On the other hand, Taum Sauk and its closest neighbors are ancient, volcanic, Precambrian uplifts many times older than the Appalachians, and may be among the few areas in the United States never to have been submerged by ancient seas. This volcanic origin can be seen in the many open, rocky expanses called glades that are scattered throughout the park and are home to many desert-adapted plants and animals. Also, prairie plants such as Indian Grass, Little Bluestem, Ashy Sunflower, White Prairie Clover and Rattlesnake Master thrive in the glades and open, carefully burn-controlled woodlands.

Other natural communities including Oak and Hickory upland forest, flatwoods, savannas and bottomland forest abound in the over 7,500-acre, virtually untamed expanse of wilderness. These diverse communities provide habitats for a range of wildlife from the brilliant red cardinal and sly red fox, to the docile whitetail deer and frisky raccoon. Still, hiking trails and abundant plant and wildlife aren’t the only things Taum Sauk has to offer. The lookout tower, owned by the Missouri Department of Conservation and not part of the State Park proper, is perched above the trees overlooking the valley. Taum Sauk Mountain State Park gives visitors a glimpse of nearly unspoiled wilderness and an opportunity to imagine the world before civilization interfered.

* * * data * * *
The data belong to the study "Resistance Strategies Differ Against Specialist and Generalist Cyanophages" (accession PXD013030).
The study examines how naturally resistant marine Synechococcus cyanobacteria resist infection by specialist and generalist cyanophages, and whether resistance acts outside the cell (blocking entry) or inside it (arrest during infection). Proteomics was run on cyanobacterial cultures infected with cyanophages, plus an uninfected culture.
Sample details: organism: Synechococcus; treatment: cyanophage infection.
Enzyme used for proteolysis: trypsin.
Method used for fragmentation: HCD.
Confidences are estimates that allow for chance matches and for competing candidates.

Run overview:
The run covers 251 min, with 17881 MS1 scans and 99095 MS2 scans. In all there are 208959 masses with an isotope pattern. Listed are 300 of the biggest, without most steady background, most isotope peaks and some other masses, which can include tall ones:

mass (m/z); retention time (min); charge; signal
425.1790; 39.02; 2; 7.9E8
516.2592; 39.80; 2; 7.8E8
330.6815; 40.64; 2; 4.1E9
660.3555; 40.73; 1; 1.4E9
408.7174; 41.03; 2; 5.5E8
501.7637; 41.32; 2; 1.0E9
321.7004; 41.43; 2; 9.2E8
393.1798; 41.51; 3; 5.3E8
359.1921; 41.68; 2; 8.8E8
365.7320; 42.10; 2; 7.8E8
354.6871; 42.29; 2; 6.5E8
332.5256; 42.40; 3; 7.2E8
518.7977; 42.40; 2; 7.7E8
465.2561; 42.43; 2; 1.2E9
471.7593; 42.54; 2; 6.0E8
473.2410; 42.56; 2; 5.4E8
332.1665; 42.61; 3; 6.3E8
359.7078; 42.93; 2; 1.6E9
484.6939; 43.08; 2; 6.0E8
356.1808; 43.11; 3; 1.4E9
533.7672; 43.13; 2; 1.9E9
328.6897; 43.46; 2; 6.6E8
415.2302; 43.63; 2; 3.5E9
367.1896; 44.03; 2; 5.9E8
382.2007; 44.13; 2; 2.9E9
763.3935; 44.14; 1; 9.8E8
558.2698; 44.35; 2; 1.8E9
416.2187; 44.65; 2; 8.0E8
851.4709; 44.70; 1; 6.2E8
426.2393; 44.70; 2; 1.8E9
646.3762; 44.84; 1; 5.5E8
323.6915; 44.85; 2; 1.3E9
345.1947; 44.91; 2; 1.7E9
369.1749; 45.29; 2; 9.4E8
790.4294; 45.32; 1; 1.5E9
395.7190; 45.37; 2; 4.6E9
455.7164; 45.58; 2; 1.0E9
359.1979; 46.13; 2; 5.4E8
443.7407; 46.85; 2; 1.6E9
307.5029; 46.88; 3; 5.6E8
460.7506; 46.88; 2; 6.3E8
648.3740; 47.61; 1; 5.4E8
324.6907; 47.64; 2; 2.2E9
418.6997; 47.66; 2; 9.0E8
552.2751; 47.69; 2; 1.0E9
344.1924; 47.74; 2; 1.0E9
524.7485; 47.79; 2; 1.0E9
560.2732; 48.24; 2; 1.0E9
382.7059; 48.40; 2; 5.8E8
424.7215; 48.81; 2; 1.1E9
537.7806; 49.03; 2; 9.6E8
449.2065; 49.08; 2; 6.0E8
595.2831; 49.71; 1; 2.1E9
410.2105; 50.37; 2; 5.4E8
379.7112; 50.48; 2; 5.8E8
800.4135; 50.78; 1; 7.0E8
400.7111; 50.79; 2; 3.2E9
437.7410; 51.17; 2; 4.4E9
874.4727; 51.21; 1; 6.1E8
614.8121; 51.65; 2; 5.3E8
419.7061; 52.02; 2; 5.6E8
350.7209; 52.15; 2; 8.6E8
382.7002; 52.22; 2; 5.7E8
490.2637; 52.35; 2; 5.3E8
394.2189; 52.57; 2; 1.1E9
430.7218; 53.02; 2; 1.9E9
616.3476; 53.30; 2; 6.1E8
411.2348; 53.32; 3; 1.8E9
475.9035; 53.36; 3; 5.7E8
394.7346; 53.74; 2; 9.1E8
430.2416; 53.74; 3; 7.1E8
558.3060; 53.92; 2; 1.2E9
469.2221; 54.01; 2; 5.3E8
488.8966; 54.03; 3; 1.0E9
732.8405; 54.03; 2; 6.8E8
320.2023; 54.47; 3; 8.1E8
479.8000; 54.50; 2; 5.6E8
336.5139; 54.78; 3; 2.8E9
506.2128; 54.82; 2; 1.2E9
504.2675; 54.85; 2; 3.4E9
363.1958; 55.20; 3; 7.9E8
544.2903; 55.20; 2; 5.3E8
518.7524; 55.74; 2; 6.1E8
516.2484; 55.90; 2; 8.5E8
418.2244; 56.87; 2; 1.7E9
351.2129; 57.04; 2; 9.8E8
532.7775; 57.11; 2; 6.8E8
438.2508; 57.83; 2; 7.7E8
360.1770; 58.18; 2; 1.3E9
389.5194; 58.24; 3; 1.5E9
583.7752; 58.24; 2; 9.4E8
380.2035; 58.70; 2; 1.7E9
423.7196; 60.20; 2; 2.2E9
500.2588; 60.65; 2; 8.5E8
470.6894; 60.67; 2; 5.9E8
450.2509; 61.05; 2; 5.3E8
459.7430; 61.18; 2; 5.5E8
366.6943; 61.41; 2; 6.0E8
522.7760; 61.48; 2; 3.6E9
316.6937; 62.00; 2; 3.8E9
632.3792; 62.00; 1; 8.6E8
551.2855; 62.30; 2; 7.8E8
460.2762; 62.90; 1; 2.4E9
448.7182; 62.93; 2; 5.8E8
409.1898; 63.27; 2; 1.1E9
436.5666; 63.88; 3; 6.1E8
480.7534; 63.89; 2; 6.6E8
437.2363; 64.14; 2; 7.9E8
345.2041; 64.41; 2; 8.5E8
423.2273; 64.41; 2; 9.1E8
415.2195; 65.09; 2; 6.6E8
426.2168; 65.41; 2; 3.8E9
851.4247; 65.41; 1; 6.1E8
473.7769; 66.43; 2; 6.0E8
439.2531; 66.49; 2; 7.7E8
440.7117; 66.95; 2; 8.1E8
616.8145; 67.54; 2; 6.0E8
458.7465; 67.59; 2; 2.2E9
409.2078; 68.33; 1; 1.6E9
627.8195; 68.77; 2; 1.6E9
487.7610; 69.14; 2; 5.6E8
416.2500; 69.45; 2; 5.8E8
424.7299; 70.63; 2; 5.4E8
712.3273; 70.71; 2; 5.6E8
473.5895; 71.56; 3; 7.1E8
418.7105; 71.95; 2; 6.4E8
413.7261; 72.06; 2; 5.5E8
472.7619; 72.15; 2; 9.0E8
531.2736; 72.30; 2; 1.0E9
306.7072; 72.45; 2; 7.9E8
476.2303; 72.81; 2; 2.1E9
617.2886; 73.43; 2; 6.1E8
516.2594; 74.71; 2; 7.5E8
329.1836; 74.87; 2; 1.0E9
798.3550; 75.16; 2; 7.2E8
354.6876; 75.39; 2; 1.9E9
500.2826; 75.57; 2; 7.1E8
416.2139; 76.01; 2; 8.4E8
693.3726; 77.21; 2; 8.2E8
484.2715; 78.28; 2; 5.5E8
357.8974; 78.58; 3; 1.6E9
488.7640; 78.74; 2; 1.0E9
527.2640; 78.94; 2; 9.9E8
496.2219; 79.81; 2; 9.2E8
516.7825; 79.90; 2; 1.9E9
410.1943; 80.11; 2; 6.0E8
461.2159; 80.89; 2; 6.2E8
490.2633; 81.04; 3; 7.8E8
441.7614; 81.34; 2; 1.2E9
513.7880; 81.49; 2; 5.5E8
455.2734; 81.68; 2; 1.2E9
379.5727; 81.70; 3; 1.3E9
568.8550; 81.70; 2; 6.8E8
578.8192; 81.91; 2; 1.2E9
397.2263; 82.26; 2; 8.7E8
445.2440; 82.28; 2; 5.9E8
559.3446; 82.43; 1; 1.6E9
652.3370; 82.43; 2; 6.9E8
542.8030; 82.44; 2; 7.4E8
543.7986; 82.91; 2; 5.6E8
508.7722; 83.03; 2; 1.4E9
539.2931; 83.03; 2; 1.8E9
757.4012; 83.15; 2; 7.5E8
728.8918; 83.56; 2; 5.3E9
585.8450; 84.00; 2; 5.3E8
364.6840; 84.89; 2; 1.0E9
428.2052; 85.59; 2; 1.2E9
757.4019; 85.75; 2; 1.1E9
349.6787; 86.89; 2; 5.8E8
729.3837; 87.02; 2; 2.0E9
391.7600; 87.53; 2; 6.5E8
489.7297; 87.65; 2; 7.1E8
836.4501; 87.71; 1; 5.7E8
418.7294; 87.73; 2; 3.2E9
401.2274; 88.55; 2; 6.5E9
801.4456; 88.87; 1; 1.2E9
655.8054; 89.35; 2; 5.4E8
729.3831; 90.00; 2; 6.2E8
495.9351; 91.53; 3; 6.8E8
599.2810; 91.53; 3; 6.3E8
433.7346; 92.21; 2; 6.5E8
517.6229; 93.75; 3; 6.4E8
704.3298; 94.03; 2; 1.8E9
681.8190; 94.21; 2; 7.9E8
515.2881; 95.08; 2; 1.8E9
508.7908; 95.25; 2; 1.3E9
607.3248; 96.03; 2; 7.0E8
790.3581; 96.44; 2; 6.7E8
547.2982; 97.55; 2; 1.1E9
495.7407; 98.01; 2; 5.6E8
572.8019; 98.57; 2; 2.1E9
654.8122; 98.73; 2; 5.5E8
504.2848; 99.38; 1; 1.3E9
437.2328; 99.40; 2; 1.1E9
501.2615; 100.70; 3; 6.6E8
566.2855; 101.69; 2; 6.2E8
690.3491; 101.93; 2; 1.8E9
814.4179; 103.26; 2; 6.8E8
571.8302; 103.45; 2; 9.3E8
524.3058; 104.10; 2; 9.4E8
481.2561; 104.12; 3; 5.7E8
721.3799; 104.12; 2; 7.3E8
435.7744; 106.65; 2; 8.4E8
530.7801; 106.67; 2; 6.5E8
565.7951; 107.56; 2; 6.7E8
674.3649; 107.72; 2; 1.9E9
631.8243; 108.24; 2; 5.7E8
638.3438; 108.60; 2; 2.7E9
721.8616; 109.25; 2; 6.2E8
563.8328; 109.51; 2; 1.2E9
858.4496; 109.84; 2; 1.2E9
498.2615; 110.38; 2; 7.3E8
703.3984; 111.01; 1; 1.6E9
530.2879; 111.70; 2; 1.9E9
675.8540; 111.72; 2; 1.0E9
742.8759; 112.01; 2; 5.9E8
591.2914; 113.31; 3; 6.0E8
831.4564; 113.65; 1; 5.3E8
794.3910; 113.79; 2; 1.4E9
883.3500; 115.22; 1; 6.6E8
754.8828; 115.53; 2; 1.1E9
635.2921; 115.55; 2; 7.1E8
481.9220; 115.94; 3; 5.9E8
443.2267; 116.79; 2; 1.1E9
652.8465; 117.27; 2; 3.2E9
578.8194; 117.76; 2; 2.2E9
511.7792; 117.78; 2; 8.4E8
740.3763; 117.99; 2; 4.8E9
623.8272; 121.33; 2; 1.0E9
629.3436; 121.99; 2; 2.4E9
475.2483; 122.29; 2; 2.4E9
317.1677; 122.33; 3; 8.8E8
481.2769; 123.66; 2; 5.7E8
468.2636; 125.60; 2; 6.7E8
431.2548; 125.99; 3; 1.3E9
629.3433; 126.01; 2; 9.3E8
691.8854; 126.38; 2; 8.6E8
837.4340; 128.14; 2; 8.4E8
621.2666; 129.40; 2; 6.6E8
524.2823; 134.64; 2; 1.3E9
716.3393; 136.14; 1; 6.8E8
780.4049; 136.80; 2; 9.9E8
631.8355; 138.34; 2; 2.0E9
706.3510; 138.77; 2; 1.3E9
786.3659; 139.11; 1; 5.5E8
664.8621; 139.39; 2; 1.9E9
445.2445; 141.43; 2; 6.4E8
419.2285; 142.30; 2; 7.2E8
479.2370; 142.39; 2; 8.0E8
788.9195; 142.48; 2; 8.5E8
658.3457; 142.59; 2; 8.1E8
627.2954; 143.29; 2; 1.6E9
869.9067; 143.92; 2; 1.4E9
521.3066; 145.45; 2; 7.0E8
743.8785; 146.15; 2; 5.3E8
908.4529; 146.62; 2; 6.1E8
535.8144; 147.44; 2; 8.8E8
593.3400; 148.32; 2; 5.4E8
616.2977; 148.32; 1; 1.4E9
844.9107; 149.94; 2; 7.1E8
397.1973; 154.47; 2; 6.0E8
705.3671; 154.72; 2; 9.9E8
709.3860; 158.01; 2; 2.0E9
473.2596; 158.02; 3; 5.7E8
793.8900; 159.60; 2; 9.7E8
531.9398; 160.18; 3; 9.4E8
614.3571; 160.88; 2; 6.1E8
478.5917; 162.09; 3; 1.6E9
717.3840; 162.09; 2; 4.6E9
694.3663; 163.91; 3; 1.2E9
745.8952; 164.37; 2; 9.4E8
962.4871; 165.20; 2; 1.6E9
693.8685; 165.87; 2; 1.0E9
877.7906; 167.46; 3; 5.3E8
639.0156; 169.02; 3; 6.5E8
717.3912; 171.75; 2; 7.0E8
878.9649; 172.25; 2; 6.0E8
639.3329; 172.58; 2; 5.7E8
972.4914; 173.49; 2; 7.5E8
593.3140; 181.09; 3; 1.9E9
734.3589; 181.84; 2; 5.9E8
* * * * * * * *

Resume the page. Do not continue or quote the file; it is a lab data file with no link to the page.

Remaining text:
Just down the road lies the overlook which allows visitors a wide, incomparable view of the mountains to the north, and a guide to help identify and distinguish them. Nearby, a small camping area offers 12 basic campsites ($9 per night) and a picnic area which gives visitors a chance to enjoy a relaxing picnic under the trees. Also, a special-use area is available for organized non-profit youth groups.

Come for the spacious, expansive view, and stay for the relaxing quiet and solitude that are so hard to find in today’s busy, crowded life. Whatever brings you here, you’re sure to have a great time.

by Mary Eakins Bullis, November 2007